Train Departure Board

You can find the code for this article on my github:

Having found myself time-wealthy for a couple of weeks I’ve been playing around with some open data sets. One of which is the National Rail SOAP API. It’s not a new dataset, I think it’s been around for a decade or so, but it seemed like a sensible thing for me to play with as I’ll be on trains a lot more when I start selling my time to a new employer next month!

I live about a mile away from the local station (Thatcham) so it only takes a few minutes to get there. If a train is delayed or cancelled I’d like to know so I can have another coffee. So what I need is a live departures board, for my local station, in my house. Something like this:


The UI is web based – using AngularJS again. Sadly though, the cross origin nonsense means I can’t make the soap calls directly from the web client, I need a back-end to gather and store the data for use on the UI. I used Python for this because that gives me the option to (easily) run it on a Raspberry Pi, reducing power and space costs as well as noise. Python’s library support is stunning, and this is another great reason to use it for small “hacks” like this one.

SOAPing Up

SOAP is horrible. It’s old, it’s heavy, it’s complex and worst of all it’s XML based. This isn’t a huge handicap though, as we can hit a SOAP service using the requests HTTP library – simply sending a POST with some XML like so:

import requests
import xmltodict

xml_payload = """<?xml version="1.0"?>
<SOAP-ENV:Envelope xmlns:SOAP-ENV="" xmlns:ns1="" xmlns:ns2="">

# url: The URL of the service
# key: Your National Rail API key
# crs: Station code (e.g. THA or PAD)
def fetch_trains(url, key, crs):
    headers = {'content-type': 'text/xml'}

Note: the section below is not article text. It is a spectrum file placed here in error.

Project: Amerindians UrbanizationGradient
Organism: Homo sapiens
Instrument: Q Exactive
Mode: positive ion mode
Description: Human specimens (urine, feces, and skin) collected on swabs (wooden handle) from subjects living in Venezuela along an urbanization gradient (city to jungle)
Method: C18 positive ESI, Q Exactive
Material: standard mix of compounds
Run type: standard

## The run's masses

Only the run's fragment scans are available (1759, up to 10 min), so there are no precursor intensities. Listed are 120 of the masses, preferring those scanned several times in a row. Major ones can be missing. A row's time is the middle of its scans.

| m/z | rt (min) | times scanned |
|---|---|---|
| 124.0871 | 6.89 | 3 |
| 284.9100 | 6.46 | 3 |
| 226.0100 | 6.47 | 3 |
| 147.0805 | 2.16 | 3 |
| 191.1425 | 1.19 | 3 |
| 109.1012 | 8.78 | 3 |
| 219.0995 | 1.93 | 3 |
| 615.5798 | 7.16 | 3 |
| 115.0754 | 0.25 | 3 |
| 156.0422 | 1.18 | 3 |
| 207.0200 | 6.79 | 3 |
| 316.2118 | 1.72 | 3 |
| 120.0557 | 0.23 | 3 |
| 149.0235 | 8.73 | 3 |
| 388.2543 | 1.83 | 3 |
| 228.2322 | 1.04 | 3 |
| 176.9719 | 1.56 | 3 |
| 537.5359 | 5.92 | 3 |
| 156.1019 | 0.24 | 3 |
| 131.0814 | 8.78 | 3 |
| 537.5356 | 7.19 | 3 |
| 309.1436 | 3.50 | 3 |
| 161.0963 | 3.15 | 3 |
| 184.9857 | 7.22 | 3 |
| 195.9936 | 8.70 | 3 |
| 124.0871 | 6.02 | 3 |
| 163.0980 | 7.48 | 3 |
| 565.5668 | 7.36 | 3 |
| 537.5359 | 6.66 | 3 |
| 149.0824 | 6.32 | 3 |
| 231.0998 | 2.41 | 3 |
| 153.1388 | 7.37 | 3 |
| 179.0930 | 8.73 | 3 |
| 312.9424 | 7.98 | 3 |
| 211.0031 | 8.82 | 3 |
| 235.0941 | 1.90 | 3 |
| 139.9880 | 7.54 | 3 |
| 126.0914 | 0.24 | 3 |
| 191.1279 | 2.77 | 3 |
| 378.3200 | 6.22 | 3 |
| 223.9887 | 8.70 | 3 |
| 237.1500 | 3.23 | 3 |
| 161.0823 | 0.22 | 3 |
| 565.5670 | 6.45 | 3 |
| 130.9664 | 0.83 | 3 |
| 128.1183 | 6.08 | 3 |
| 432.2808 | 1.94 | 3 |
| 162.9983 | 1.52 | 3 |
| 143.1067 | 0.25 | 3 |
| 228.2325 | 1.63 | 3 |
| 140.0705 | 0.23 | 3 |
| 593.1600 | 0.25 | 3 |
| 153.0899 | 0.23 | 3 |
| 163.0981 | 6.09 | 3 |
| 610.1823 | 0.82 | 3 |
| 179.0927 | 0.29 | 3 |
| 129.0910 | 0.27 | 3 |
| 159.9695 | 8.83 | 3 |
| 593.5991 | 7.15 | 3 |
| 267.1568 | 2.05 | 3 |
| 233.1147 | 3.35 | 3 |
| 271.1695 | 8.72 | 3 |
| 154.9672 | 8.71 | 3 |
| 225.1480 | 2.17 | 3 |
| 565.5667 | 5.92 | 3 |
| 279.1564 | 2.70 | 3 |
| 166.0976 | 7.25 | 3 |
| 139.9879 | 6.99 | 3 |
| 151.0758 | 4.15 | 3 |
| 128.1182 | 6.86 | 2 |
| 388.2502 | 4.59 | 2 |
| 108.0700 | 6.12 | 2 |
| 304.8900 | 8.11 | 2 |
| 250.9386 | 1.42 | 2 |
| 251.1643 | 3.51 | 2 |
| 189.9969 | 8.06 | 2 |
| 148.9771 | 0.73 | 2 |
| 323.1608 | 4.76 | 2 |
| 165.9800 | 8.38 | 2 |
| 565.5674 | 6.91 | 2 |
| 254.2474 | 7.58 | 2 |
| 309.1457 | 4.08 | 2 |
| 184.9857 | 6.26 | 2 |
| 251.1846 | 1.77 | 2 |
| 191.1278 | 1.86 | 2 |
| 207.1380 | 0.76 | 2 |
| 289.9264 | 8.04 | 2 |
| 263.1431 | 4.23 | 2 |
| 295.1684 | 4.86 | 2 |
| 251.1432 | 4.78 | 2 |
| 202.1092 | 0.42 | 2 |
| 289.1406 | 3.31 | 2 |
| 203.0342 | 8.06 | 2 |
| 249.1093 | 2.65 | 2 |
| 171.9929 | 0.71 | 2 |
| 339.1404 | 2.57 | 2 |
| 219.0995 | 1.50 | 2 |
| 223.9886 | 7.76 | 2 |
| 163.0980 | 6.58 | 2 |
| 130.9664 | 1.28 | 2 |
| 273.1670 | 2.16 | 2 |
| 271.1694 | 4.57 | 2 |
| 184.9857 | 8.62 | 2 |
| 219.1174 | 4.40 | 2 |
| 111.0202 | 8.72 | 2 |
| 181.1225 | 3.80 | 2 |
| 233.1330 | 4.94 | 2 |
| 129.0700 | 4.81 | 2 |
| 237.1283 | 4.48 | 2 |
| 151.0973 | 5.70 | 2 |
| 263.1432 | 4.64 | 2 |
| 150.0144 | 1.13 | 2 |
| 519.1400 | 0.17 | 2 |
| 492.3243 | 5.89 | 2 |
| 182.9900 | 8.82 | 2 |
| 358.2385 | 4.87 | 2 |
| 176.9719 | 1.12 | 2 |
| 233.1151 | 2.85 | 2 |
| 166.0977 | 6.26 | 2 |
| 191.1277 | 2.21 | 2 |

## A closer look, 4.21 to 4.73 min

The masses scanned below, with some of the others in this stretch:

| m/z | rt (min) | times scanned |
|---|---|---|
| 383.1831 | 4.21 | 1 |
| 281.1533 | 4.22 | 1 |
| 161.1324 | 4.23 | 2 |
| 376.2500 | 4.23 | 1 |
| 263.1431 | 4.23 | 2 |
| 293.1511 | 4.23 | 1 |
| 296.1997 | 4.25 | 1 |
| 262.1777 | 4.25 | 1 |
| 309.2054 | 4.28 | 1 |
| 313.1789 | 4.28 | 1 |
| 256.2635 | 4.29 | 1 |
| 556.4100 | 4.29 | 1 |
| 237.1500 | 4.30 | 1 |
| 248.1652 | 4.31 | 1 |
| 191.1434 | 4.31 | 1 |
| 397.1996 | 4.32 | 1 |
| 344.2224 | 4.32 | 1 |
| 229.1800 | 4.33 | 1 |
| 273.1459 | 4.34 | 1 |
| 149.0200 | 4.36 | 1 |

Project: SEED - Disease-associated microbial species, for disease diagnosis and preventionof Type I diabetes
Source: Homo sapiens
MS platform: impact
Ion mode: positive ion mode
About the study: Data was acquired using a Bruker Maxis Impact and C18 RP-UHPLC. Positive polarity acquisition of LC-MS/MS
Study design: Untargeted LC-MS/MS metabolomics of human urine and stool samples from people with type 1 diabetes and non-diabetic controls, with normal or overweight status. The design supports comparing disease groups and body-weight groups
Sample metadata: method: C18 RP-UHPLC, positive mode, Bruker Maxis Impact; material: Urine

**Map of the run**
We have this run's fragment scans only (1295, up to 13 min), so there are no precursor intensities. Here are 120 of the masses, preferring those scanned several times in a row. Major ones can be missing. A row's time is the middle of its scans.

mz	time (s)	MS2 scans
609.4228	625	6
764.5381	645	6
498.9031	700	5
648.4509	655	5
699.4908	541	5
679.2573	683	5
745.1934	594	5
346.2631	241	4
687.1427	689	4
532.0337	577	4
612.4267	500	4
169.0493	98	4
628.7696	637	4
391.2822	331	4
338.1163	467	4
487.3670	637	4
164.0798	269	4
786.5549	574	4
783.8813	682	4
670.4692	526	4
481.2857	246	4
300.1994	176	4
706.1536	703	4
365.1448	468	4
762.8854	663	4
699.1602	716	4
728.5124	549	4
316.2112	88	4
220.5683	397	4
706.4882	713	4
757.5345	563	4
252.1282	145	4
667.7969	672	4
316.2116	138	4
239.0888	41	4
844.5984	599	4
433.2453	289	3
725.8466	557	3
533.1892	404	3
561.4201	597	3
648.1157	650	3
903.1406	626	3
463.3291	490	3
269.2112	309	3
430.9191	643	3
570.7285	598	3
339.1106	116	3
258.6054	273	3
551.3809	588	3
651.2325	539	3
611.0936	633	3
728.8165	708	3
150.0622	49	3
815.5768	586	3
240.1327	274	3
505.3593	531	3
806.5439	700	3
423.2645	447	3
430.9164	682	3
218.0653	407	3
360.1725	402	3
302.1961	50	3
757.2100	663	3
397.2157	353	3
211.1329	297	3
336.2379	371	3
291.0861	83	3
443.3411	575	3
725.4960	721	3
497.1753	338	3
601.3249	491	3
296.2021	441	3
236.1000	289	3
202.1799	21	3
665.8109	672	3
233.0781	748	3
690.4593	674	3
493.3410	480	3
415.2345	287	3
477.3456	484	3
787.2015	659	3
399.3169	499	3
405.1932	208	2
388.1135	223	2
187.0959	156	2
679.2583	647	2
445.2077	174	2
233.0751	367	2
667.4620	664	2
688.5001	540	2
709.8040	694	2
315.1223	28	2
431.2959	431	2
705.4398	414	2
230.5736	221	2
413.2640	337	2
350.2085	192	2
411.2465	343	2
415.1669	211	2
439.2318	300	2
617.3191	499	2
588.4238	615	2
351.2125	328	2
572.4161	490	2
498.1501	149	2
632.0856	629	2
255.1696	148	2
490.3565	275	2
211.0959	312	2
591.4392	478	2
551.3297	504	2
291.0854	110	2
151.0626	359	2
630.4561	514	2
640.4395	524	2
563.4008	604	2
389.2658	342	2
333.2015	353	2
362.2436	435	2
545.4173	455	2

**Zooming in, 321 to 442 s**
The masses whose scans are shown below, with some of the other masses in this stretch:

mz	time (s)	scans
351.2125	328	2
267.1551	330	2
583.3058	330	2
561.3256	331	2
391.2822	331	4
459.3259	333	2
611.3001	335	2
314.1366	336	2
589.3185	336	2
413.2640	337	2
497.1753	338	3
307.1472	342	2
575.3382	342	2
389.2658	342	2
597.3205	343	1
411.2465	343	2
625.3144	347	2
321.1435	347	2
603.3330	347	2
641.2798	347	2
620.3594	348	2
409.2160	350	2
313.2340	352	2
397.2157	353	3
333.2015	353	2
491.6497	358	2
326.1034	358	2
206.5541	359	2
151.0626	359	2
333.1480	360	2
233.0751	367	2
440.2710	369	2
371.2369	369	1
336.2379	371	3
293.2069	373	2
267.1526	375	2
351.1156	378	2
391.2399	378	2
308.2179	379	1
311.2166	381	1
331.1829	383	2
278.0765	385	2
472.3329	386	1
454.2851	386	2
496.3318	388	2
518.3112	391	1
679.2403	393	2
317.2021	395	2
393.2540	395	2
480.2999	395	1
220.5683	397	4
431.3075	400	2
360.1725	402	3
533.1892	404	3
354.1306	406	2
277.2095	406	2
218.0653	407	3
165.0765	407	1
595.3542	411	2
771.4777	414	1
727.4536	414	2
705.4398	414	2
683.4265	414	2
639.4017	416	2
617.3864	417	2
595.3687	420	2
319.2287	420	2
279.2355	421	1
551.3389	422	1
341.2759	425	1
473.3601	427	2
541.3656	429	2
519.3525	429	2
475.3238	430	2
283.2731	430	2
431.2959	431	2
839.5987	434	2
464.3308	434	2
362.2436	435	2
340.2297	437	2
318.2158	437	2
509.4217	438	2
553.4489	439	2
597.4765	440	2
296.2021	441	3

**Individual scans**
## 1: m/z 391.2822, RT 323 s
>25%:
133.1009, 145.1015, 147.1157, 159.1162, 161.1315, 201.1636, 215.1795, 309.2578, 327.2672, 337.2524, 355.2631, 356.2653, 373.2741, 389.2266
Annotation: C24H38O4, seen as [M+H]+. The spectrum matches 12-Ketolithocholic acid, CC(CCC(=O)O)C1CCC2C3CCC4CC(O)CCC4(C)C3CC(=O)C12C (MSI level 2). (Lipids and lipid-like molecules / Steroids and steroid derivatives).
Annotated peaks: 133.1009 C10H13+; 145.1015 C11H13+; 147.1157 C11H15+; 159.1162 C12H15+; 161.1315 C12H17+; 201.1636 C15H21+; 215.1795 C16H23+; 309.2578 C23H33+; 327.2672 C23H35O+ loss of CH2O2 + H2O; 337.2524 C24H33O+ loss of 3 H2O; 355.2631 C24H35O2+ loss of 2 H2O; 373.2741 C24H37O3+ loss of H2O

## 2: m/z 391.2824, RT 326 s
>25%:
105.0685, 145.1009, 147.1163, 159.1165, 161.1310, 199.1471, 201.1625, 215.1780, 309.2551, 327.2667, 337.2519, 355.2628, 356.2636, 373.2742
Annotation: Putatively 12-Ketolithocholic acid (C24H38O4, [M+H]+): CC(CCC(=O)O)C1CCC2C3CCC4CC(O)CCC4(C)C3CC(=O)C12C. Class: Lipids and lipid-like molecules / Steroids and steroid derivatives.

payload = xml_payload.replace("{KEY}", key).replace("{CRS}", crs)
    response =, data=payload, headers=headers)

    data = xmltodict.parse(response.content)
    services = data["soap:Envelope"]["soap:Body"]["GetDepBoardWithDetailsResponse"]["GetStationBoardResult"]["lt5:trainServices"]["lt5:service"]

    for service in services:
        raw_points = service["lt5:subsequentCallingPoints"]["lt4:callingPointList"]["lt4:callingPoint"]

        calling_points = map(lambda point: {
            "crs": point["lt4:crs"],
            "name": point["lt4:locationName"],
            "st": point.get("lt4:st", "-"),
            "et": point.get("lt4:et", "-")
        }, raw_points)

        cp_string = "|".join(
                map(lambda p: "{0},{1},{2},{3}".format(p["crs"], p["name"], p["st"], p["et"]), calling_points)

        yield {
            "crs": crs,
            "origin": service["lt5:origin"]["lt4:location"]["lt4:locationName"],
            "destination": service["lt5:destination"]["lt4:location"]["lt4:locationName"],
            "std": service.get("lt4:std"),
            "etd": service.get("lt4:etd"),
            "platform": service.get("lt4:platform", "-"),
            "calling_points": cp_string

So, I take a pre-formatted XML request, add the key and station code then POST it to the API URL. Easy. The result comes back in XML which can be parsed very easily using the xmltodict library. I used Postman to test the calls before translating to Python (and if you’re lazy, Postman will even write the code for you!).

The Python script takes the data its gathered and stores it in an SQLite database. I’m not going to show the code because it’s all in github anyway.

Having a REST

So the data is all in a DB, now it needs to be made available to the Javascript client somehow. To do this I created a simple REST service using the excellent Flask library for Python. It’s in the same genre as Sinatra, Nancy, Scalatra and all the other microservice frameworks I love to use. Here’s all the code you need to serve up data via REST:

import argparse
import sqlite3
from flask import Flask, jsonify

app = Flask(__name__)

def departures():
    return jsonify(fetch_departures("departures"))

def departures_for(crs):
    return jsonify(fetch_departures("departures", crs))

if __name__ == '__main__':
    parser = argparse.ArgumentParser(description='National Rail Data REST Server')
    parser.add_argument('--db', help='SQLite DB Name', default="../data/trains.db")
    args = parser.parse_args()
    db = args.db

Front End

The front end is a very simple Angular JS app. Not much point showing the code here (see github) it’s about as simple as it gets – using a dot matrix font I found via Google and a theme from Bootswatch.

The design is based on a real life station departures board like this:

All in all the project took me a little over a day. A leisurely day with many interruptions from my daughters! Feel free to pull the code down and play with it – let me know what you do.

2016-06-14 11.32.01